Yesh Atid chairman Yair Lapid and United Arab List head Mansour Abbas, who has been propelled to the center of Israeli politics as an unlikely kingmaker, met Sunday to discuss the possibility of forming a government.
While Prime Minister Benjamin Netanyahu's Likud has emerged as the largest party with all the votes counted in Israel's unprecedented fourth election in two years, it lacks an immediate majority to form a coalition. The anti-Netanyahu bloc, of which Yesh Atid is a part of, is now trying to secure the 61 Knesset seats needed to form a governing coalition.
The meeting took place at Lapid's home in Tel Aviv, and sources said Lapid was the one who initiated the meeting. A statement released by the United Arab List said Lapid and Abbas would meet again in coming days to further discuss the formation of a new government.
According to sources involved in setting up the meeting, Lapid deemed the meeting "excellent."
"The meeting was very positive and Lapid showed understanding for the dire situation of the Arab community in all aspects of life," one source said.
The source added that the two discussed several issues, including recognizing unauthorized (Bedouin) villages in Israel's Negev, revoking the Kaminetz Law which increases sanctions for illegal construction in Arab towns, freezing of the Nation-State Law and a plan to combat violence in Arab society.
Lapid has also agreed, according to the source, that the UAL would always have the right to vote independently on matters of state and religion if they form a coalition together.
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But a UAL source was quick to pour cold water on possible agreements between Lapid and Abbas. "The fact that the meeting was positive doesn't mean we've reached understandings. It's still too soon to talk about understandings, we're not really there," he said.
Meanwhile, Joint List sources told Haaretz that Lapid had reached out twice to the Arab political alliance to seek a meeting, but the party preferred Abbas to meet Lapid first. “During the election campaign they attacked us saying we’re in Lapid’s pocket, but Abbas is the first one to meet with Lapid,” the source told Haaretz.
Lapid also met with Kahol Lavan chairman Benny Gantz on Sunday. According to a laconic joint statement from both parties the two discussed ways to form a new government and replace Netanyahu as prime minister, adding that they were expected to resume talks in the coming days.
The United Arab List broke away from the Joint List – comprised of Hadash, Balad and Ta’al – ahead of the election due to ideological disagreements.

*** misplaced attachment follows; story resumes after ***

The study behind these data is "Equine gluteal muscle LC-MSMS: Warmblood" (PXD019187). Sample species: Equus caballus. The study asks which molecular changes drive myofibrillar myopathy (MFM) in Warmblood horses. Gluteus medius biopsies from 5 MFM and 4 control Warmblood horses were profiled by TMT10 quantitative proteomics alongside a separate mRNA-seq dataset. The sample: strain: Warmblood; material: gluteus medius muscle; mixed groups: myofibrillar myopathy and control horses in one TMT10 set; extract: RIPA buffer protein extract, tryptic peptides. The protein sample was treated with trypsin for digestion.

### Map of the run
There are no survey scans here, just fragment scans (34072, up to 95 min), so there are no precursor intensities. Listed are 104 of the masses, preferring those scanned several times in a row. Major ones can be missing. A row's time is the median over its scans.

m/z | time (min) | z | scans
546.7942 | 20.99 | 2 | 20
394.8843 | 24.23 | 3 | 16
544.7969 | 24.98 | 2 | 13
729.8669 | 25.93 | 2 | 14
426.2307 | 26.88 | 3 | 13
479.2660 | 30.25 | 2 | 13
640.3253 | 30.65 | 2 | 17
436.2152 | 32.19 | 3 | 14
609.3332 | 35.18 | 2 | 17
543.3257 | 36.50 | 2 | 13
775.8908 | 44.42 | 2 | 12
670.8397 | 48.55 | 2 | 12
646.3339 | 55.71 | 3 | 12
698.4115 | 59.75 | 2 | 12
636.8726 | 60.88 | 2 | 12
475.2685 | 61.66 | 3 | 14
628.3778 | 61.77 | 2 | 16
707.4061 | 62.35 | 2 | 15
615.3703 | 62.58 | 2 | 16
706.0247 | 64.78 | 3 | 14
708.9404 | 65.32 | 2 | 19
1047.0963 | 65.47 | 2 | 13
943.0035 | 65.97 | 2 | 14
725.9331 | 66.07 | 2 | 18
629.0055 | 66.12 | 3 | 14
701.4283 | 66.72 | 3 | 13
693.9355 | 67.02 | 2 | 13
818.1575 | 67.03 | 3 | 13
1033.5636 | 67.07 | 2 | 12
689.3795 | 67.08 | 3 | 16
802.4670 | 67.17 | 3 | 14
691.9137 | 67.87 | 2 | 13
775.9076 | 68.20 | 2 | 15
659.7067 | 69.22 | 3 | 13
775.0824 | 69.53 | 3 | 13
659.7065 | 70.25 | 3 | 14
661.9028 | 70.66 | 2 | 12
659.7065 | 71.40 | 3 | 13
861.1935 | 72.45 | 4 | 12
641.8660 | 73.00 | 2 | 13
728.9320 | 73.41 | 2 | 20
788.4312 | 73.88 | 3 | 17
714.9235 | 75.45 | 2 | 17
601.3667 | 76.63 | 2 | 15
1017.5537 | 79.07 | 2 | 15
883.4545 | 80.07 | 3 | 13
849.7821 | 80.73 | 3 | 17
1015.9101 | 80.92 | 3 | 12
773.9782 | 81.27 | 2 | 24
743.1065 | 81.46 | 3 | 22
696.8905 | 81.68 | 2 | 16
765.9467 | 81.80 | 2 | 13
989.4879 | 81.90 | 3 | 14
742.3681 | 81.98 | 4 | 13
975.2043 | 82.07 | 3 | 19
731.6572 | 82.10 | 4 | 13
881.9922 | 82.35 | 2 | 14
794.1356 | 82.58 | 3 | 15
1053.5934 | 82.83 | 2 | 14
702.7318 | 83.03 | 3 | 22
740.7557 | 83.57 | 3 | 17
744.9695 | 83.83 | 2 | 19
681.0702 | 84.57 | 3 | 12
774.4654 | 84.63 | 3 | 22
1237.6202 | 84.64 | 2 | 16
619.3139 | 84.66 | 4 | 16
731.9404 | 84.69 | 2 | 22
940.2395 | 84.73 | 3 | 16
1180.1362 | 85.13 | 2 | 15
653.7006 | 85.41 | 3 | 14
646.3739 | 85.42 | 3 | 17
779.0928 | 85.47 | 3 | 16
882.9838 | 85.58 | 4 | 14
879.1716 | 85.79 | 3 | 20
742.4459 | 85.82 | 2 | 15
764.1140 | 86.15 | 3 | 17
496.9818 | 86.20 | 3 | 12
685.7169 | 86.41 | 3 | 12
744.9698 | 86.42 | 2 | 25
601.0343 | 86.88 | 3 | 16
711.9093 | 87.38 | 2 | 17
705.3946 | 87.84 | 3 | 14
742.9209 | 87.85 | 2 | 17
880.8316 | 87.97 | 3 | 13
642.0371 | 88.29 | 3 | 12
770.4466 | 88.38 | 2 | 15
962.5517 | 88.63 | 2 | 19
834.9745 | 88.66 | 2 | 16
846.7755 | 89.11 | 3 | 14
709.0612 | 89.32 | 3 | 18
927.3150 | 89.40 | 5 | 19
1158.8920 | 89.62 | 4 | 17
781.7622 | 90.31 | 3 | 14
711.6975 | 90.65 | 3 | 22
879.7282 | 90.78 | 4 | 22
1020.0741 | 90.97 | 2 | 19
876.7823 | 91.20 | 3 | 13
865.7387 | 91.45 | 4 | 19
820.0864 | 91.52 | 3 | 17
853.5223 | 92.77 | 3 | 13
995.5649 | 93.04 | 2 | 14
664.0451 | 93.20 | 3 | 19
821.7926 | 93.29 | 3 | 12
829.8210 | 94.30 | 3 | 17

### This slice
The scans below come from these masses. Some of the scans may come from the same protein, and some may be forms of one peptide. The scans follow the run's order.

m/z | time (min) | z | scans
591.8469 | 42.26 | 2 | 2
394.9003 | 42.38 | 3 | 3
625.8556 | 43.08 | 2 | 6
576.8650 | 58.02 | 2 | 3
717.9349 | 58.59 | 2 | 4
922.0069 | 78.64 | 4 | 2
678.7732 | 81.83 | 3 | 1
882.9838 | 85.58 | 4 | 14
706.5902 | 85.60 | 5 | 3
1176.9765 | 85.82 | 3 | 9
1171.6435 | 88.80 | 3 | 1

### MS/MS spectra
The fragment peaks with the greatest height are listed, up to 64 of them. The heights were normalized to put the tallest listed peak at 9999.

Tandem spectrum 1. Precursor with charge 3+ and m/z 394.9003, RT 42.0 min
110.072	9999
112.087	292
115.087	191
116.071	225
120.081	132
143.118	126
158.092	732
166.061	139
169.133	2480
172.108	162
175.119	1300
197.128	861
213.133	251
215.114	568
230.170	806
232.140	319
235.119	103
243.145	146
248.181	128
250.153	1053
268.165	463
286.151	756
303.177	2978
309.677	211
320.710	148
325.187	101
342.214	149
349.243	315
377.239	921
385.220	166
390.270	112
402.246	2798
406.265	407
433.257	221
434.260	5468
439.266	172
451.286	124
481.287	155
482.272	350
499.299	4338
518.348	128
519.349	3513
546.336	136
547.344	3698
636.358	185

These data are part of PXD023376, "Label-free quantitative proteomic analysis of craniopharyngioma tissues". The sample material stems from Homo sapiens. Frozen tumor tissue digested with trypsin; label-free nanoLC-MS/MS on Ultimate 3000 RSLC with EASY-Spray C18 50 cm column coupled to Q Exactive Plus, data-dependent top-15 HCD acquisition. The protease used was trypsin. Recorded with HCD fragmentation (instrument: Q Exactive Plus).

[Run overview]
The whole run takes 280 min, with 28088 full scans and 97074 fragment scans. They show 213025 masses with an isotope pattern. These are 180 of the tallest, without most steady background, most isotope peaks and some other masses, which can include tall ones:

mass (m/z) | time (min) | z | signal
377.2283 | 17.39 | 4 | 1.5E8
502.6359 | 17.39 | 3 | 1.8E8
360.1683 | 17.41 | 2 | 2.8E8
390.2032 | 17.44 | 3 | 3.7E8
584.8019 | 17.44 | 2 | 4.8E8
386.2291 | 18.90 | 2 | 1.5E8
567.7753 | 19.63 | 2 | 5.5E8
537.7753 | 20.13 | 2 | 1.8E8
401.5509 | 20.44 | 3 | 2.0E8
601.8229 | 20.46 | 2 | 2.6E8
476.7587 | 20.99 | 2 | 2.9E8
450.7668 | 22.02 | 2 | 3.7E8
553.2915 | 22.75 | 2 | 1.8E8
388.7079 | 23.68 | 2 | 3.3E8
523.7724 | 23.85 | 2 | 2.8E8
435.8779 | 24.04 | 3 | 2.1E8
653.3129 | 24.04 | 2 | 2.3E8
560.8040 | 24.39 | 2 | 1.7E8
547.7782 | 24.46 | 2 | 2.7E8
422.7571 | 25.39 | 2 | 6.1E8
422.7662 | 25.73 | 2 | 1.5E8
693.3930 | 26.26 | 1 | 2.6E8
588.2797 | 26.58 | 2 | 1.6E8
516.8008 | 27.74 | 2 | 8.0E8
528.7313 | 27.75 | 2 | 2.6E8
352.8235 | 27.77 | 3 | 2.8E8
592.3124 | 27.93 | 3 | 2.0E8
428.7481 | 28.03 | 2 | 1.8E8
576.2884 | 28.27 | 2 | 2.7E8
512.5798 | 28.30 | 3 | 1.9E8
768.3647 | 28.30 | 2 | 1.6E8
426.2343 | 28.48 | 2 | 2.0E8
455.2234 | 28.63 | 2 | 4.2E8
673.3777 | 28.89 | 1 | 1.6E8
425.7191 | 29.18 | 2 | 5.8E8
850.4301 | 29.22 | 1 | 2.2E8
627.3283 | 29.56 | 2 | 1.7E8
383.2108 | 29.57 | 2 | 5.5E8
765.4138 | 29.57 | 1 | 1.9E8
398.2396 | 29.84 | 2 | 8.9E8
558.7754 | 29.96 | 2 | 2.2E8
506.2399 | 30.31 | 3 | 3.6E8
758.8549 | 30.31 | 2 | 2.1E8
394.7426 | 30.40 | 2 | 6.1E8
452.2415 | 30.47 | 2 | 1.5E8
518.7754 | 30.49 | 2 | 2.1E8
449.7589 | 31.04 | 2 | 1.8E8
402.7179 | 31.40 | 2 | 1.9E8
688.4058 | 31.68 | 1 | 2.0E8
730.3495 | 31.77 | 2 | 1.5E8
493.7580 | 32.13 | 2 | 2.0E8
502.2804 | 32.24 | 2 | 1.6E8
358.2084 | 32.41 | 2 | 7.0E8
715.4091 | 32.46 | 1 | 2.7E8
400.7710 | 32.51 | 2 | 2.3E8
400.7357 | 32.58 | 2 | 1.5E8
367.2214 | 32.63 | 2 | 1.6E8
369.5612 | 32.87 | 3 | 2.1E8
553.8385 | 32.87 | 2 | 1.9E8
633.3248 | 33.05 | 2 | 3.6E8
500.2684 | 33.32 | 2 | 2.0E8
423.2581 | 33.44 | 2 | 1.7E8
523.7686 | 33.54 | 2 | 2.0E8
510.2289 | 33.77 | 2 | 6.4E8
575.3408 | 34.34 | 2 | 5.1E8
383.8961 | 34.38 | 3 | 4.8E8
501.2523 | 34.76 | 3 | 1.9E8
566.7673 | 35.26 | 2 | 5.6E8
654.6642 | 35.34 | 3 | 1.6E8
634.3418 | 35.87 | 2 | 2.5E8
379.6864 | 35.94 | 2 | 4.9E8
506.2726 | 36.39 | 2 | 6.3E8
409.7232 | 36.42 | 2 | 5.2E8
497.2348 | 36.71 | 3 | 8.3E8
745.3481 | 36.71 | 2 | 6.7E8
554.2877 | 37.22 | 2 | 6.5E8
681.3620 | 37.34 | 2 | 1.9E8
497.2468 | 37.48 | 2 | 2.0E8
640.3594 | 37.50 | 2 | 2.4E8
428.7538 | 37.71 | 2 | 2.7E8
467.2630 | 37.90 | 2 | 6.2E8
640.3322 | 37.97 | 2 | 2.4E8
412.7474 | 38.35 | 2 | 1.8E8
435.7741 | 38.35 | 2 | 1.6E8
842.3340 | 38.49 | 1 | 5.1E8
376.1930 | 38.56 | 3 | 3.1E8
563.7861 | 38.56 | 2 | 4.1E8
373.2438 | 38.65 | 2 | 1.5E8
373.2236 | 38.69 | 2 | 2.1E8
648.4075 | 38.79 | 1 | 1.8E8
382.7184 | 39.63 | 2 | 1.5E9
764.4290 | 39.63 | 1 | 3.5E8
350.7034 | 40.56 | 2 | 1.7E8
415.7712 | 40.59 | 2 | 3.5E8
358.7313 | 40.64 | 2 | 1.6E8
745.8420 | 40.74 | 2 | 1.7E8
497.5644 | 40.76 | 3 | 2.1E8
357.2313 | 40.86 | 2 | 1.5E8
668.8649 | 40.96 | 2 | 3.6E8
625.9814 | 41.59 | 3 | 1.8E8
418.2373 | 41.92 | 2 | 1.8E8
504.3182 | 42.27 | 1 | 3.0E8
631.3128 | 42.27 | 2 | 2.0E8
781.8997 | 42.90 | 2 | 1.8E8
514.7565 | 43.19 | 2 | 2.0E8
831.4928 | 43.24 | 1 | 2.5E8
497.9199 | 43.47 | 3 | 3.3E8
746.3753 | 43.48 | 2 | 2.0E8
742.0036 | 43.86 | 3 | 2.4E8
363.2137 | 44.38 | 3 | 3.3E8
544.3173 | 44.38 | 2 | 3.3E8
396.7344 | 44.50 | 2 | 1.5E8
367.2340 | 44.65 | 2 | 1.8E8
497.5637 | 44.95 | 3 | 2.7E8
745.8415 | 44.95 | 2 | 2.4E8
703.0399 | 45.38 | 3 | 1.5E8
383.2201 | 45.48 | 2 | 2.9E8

Two days after the March 23 vote, the Central Elections Committee released the full count of the vote, showing Yesh Atid won 17 out of 120 Knesset seats and the UAL won 4, the minimum required to enter the Knesset. Lapid, who currently heads the second biggest party in the Knesset, has already met with Labor party leader Merav Michaeli and Yisrael Beiteinu chairman Avigdor Lieberman in talks to build a working majority.
The Netanyahu bloc, which includes Likud, ultra-Orthodox parties Shas and United Torah Judaism, as well as the far-right Religious Zionism, has 52 seats. The anti-Netanyahu bloc, a patchwork of left, right and centrist factions, is also just shy of a majority with 57 seats.
On Wednesday, Abbas said that he has no "obligation to any bloc or any candidate," after the Islamist party surpassed the electoral threshold. Exit polls released on Tuesday initially showed that the party had failed to enter the Knesset.
In a television interview with Israeli broadcaster Kan, Abbas said his party is “not in anyone’s pocket, not on the right and not on the left.”
Also on Wednesday, a lawmaker from Netanyahu's Likud party, David Bitan said that cooperation with the United Arab List 'is not damaging.'
Bitan said that "we could get along with the United Arab List,” adding that Abbas was the election wildcard since by passing the electoral threshold "he did something that was hard to imagine would happen."
He also mentioned that the UAL's second candidate, former Mayor of Sakhnin, Mazen Ghanayem, "can serve in any position he wants in the State of Israel."
"We need to understand the alternatives – fifth elections, where we restart everything. Sometimes we need to know to compromise," Bitan added.